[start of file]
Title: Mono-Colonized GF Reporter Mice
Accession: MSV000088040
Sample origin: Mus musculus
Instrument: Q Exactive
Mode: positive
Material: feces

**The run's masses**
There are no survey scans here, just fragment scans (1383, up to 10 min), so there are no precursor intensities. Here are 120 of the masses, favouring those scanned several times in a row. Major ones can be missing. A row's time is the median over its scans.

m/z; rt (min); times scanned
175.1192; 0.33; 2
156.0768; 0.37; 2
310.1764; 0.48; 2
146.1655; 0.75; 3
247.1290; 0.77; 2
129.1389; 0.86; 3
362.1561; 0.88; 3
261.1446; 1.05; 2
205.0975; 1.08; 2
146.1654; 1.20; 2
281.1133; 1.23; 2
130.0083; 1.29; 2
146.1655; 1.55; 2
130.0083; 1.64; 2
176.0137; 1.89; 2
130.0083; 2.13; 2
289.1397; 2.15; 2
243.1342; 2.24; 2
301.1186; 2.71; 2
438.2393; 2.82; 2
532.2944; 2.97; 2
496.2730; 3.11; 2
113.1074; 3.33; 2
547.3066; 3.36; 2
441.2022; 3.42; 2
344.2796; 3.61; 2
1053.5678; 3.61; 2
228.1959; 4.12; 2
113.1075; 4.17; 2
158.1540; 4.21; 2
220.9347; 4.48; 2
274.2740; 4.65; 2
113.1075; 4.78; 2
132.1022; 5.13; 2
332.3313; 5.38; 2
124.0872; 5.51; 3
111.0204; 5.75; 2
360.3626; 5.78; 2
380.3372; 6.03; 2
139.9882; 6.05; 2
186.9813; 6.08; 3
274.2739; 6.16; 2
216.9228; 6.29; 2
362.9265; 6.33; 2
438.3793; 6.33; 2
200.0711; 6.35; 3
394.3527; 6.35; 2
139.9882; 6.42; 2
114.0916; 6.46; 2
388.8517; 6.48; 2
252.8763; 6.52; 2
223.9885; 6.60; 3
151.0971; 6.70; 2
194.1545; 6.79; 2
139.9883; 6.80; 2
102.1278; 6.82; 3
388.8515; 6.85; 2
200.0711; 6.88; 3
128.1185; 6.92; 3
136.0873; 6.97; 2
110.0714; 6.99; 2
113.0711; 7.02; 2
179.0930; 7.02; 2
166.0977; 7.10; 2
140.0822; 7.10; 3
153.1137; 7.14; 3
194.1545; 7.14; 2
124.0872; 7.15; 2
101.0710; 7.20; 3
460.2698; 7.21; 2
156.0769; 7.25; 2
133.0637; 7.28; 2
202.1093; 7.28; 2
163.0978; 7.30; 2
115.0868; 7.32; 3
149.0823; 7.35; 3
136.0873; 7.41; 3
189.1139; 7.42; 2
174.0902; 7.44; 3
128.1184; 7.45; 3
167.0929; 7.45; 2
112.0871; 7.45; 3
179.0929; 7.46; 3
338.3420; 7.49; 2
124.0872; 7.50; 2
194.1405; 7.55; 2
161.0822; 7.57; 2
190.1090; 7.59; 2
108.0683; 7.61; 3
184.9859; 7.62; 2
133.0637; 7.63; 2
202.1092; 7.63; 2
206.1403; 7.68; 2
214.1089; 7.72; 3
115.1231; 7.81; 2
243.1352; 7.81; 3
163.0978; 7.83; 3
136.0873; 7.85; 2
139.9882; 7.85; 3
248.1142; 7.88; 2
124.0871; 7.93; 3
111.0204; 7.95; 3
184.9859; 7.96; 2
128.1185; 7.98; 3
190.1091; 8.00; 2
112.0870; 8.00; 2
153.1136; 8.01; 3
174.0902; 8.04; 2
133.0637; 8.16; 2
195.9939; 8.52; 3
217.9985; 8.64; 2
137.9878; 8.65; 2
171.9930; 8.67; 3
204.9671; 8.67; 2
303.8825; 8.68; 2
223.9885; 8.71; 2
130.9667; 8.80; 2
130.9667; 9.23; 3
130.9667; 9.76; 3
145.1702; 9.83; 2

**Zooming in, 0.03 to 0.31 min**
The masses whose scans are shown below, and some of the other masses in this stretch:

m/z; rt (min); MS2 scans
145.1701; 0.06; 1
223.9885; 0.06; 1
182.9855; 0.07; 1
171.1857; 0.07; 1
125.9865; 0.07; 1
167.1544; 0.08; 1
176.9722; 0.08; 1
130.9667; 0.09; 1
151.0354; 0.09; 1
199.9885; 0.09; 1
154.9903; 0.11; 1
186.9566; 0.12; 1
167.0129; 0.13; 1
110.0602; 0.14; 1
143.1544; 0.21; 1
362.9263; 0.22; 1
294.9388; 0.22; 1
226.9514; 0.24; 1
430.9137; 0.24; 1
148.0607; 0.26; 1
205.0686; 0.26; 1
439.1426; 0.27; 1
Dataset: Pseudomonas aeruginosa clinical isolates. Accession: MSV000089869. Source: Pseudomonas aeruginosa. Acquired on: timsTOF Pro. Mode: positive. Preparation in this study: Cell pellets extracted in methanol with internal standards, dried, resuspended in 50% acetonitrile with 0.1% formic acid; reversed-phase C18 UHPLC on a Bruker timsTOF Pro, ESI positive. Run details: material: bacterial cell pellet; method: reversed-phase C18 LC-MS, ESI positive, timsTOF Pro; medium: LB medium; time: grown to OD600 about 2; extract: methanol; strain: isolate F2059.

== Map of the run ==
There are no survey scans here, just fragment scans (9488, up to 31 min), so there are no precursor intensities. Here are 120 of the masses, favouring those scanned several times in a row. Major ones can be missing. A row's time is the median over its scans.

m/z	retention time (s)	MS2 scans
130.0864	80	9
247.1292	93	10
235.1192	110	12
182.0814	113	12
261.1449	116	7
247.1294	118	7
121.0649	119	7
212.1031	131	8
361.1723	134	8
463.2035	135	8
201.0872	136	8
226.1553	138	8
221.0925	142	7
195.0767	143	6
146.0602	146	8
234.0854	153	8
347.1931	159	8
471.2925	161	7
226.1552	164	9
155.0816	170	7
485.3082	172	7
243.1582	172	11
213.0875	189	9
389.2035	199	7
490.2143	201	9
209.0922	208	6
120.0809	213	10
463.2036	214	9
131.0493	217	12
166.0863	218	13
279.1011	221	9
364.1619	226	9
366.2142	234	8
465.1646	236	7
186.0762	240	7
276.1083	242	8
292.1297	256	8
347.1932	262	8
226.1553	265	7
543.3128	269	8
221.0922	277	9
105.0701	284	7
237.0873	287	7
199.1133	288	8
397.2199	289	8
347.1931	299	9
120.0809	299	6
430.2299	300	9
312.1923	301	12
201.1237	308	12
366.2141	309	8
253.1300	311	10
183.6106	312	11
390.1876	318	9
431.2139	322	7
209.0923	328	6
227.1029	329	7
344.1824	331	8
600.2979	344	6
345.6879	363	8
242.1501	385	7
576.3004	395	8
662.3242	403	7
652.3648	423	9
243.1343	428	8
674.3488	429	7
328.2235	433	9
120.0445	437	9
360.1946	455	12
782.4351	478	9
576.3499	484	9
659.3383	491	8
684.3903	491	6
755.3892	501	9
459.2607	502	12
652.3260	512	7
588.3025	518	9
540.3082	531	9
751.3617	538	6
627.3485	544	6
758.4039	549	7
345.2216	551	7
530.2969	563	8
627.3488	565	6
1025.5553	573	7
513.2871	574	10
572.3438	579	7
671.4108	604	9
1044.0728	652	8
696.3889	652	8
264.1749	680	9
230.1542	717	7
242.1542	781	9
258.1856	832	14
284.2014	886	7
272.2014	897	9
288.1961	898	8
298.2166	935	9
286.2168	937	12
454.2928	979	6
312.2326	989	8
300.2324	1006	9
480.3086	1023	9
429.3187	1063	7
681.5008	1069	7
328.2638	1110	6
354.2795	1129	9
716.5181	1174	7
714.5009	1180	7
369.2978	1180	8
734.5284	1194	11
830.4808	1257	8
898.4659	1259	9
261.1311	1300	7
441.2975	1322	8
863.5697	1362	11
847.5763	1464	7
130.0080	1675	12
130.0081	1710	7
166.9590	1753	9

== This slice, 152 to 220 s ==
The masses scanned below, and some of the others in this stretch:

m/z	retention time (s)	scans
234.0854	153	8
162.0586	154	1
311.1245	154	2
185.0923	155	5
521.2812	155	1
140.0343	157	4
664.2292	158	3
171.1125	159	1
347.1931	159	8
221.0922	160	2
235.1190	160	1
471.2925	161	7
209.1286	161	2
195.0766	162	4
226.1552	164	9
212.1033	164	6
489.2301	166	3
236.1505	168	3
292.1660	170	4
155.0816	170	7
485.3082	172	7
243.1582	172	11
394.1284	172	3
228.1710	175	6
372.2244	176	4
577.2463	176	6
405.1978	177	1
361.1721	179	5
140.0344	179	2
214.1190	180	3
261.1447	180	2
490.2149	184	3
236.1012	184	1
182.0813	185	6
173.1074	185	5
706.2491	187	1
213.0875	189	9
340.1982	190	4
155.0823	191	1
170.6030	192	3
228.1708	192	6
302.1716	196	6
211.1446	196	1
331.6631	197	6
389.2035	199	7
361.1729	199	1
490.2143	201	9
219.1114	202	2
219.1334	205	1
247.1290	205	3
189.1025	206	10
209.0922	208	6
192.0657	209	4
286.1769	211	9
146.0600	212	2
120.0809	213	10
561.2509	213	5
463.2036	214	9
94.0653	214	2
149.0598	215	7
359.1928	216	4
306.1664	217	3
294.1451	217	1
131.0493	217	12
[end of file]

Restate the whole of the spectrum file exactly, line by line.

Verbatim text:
Title: Mono-Colonized GF Reporter Mice
Accession: MSV000088040
Sample origin: Mus musculus
Instrument: Q Exactive
Mode: positive
Material: feces

**The run's masses**
There are no survey scans here, just fragment scans (1383, up to 10 min), so there are no precursor intensities. Here are 120 of the masses, favouring those scanned several times in a row. Major ones can be missing. A row's time is the median over its scans.

m/z; rt (min); times scanned
175.1192; 0.33; 2
156.0768; 0.37; 2
310.1764; 0.48; 2
146.1655; 0.75; 3
247.1290; 0.77; 2
129.1389; 0.86; 3
362.1561; 0.88; 3
261.1446; 1.05; 2
205.0975; 1.08; 2
146.1654; 1.20; 2
281.1133; 1.23; 2
130.0083; 1.29; 2
146.1655; 1.55; 2
130.0083; 1.64; 2
176.0137; 1.89; 2
130.0083; 2.13; 2
289.1397; 2.15; 2
243.1342; 2.24; 2
301.1186; 2.71; 2
438.2393; 2.82; 2
532.2944; 2.97; 2
496.2730; 3.11; 2
113.1074; 3.33; 2
547.3066; 3.36; 2
441.2022; 3.42; 2
344.2796; 3.61; 2
1053.5678; 3.61; 2
228.1959; 4.12; 2
113.1075; 4.17; 2
158.1540; 4.21; 2
220.9347; 4.48; 2
274.2740; 4.65; 2
113.1075; 4.78; 2
132.1022; 5.13; 2
332.3313; 5.38; 2
124.0872; 5.51; 3
111.0204; 5.75; 2
360.3626; 5.78; 2
380.3372; 6.03; 2
139.9882; 6.05; 2
186.9813; 6.08; 3
274.2739; 6.16; 2
216.9228; 6.29; 2
362.9265; 6.33; 2
438.3793; 6.33; 2
200.0711; 6.35; 3
394.3527; 6.35; 2
139.9882; 6.42; 2
114.0916; 6.46; 2
388.8517; 6.48; 2
252.8763; 6.52; 2
223.9885; 6.60; 3
151.0971; 6.70; 2
194.1545; 6.79; 2
139.9883; 6.80; 2
102.1278; 6.82; 3
388.8515; 6.85; 2
200.0711; 6.88; 3
128.1185; 6.92; 3
136.0873; 6.97; 2
110.0714; 6.99; 2
113.0711; 7.02; 2
179.0930; 7.02; 2
166.0977; 7.10; 2
140.0822; 7.10; 3
153.1137; 7.14; 3
194.1545; 7.14; 2
124.0872; 7.15; 2
101.0710; 7.20; 3
460.2698; 7.21; 2
156.0769; 7.25; 2
133.0637; 7.28; 2
202.1093; 7.28; 2
163.0978; 7.30; 2
115.0868; 7.32; 3
149.0823; 7.35; 3
136.0873; 7.41; 3
189.1139; 7.42; 2
174.0902; 7.44; 3
128.1184; 7.45; 3
167.0929; 7.45; 2
112.0871; 7.45; 3
179.0929; 7.46; 3
338.3420; 7.49; 2
124.0872; 7.50; 2
194.1405; 7.55; 2
161.0822; 7.57; 2
190.1090; 7.59; 2
108.0683; 7.61; 3
184.9859; 7.62; 2
133.0637; 7.63; 2
202.1092; 7.63; 2
206.1403; 7.68; 2
214.1089; 7.72; 3
115.1231; 7.81; 2
243.1352; 7.81; 3
163.0978; 7.83; 3
136.0873; 7.85; 2
139.9882; 7.85; 3
248.1142; 7.88; 2
124.0871; 7.93; 3
111.0204; 7.95; 3
184.9859; 7.96; 2
128.1185; 7.98; 3
190.1091; 8.00; 2
112.0870; 8.00; 2
153.1136; 8.01; 3
174.0902; 8.04; 2
133.0637; 8.16; 2
195.9939; 8.52; 3
217.9985; 8.64; 2
137.9878; 8.65; 2
171.9930; 8.67; 3
204.9671; 8.67; 2
303.8825; 8.68; 2
223.9885; 8.71; 2
130.9667; 8.80; 2
130.9667; 9.23; 3
130.9667; 9.76; 3
145.1702; 9.83; 2

**Zooming in, 0.03 to 0.31 min**
The masses whose scans are shown below, and some of the other masses in this stretch:

m/z; rt (min); MS2 scans
145.1701; 0.06; 1
223.9885; 0.06; 1
182.9855; 0.07; 1
171.1857; 0.07; 1
125.9865; 0.07; 1
167.1544; 0.08; 1
176.9722; 0.08; 1
130.9667; 0.09; 1
151.0354; 0.09; 1
199.9885; 0.09; 1
154.9903; 0.11; 1
186.9566; 0.12; 1
167.0129; 0.13; 1
110.0602; 0.14; 1
143.1544; 0.21; 1
362.9263; 0.22; 1
294.9388; 0.22; 1
226.9514; 0.24; 1
430.9137; 0.24; 1
148.0607; 0.26; 1
205.0686; 0.26; 1
439.1426; 0.27; 1
Dataset: Pseudomonas aeruginosa clinical isolates. Accession: MSV000089869. Source: Pseudomonas aeruginosa. Acquired on: timsTOF Pro. Mode: positive. Preparation in this study: Cell pellets extracted in methanol with internal standards, dried, resuspended in 50% acetonitrile with 0.1% formic acid; reversed-phase C18 UHPLC on a Bruker timsTOF Pro, ESI positive. Run details: material: bacterial cell pellet; method: reversed-phase C18 LC-MS, ESI positive, timsTOF Pro; medium: LB medium; time: grown to OD600 about 2; extract: methanol; strain: isolate F2059.

== Map of the run ==
There are no survey scans here, just fragment scans (9488, up to 31 min), so there are no precursor intensities. Here are 120 of the masses, favouring those scanned several times in a row. Major ones can be missing. A row's time is the median over its scans.

m/z	retention time (s)	MS2 scans
130.0864	80	9
247.1292	93	10
235.1192	110	12
182.0814	113	12
261.1449	116	7
247.1294	118	7
121.0649	119	7
212.1031	131	8
361.1723	134	8
463.2035	135	8
201.0872	136	8
226.1553	138	8
221.0925	142	7
195.0767	143	6
146.0602	146	8
234.0854	153	8
347.1931	159	8
471.2925	161	7
226.1552	164	9
155.0816	170	7
485.3082	172	7
243.1582	172	11
213.0875	189	9
389.2035	199	7
490.2143	201	9
209.0922	208	6
120.0809	213	10
463.2036	214	9
131.0493	217	12
166.0863	218	13
279.1011	221	9
364.1619	226	9
366.2142	234	8
465.1646	236	7
186.0762	240	7
276.1083	242	8
292.1297	256	8
347.1932	262	8
226.1553	265	7
543.3128	269	8
221.0922	277	9
105.0701	284	7
237.0873	287	7
199.1133	288	8
397.2199	289	8
347.1931	299	9
120.0809	299	6
430.2299	300	9
312.1923	301	12
201.1237	308	12
366.2141	309	8
253.1300	311	10
183.6106	312	11
390.1876	318	9
431.2139	322	7
209.0923	328	6
227.1029	329	7
344.1824	331	8
600.2979	344	6
345.6879	363	8
242.1501	385	7
576.3004	395	8
662.3242	403	7
652.3648	423	9
243.1343	428	8
674.3488	429	7
328.2235	433	9
120.0445	437	9
360.1946	455	12
782.4351	478	9
576.3499	484	9
659.3383	491	8
684.3903	491	6
755.3892	501	9
459.2607	502	12
652.3260	512	7
588.3025	518	9
540.3082	531	9
751.3617	538	6
627.3485	544	6
758.4039	549	7
345.2216	551	7
530.2969	563	8
627.3488	565	6
1025.5553	573	7
513.2871	574	10
572.3438	579	7
671.4108	604	9
1044.0728	652	8
696.3889	652	8
264.1749	680	9
230.1542	717	7
242.1542	781	9
258.1856	832	14
284.2014	886	7
272.2014	897	9
288.1961	898	8
298.2166	935	9
286.2168	937	12
454.2928	979	6
312.2326	989	8
300.2324	1006	9
480.3086	1023	9
429.3187	1063	7
681.5008	1069	7
328.2638	1110	6
354.2795	1129	9
716.5181	1174	7
714.5009	1180	7
369.2978	1180	8
734.5284	1194	11
830.4808	1257	8
898.4659	1259	9
261.1311	1300	7
441.2975	1322	8
863.5697	1362	11
847.5763	1464	7
130.0080	1675	12
130.0081	1710	7
166.9590	1753	9

== This slice, 152 to 220 s ==
The masses scanned below, and some of the others in this stretch:

m/z	retention time (s)	scans
234.0854	153	8
162.0586	154	1
311.1245	154	2
185.0923	155	5
521.2812	155	1
140.0343	157	4
664.2292	158	3
171.1125	159	1
347.1931	159	8
221.0922	160	2
235.1190	160	1
471.2925	161	7
209.1286	161	2
195.0766	162	4
226.1552	164	9
212.1033	164	6
489.2301	166	3
236.1505	168	3
292.1660	170	4
155.0816	170	7
485.3082	172	7
243.1582	172	11
394.1284	172	3
228.1710	175	6
372.2244	176	4
577.2463	176	6
405.1978	177	1
361.1721	179	5
140.0344	179	2
214.1190	180	3
261.1447	180	2
490.2149	184	3
236.1012	184	1
182.0813	185	6
173.1074	185	5
706.2491	187	1
213.0875	189	9
340.1982	190	4
155.0823	191	1
170.6030	192	3
228.1708	192	6
302.1716	196	6
211.1446	196	1
331.6631	197	6
389.2035	199	7
361.1729	199	1
490.2143	201	9
219.1114	202	2
219.1334	205	1
247.1290	205	3
189.1025	206	10
209.0922	208	6
192.0657	209	4
286.1769	211	9
146.0600	212	2
120.0809	213	10
561.2509	213	5
463.2036	214	9
94.0653	214	2
149.0598	215	7
359.1928	216	4
306.1664	217	3
294.1451	217	1
131.0493	217	12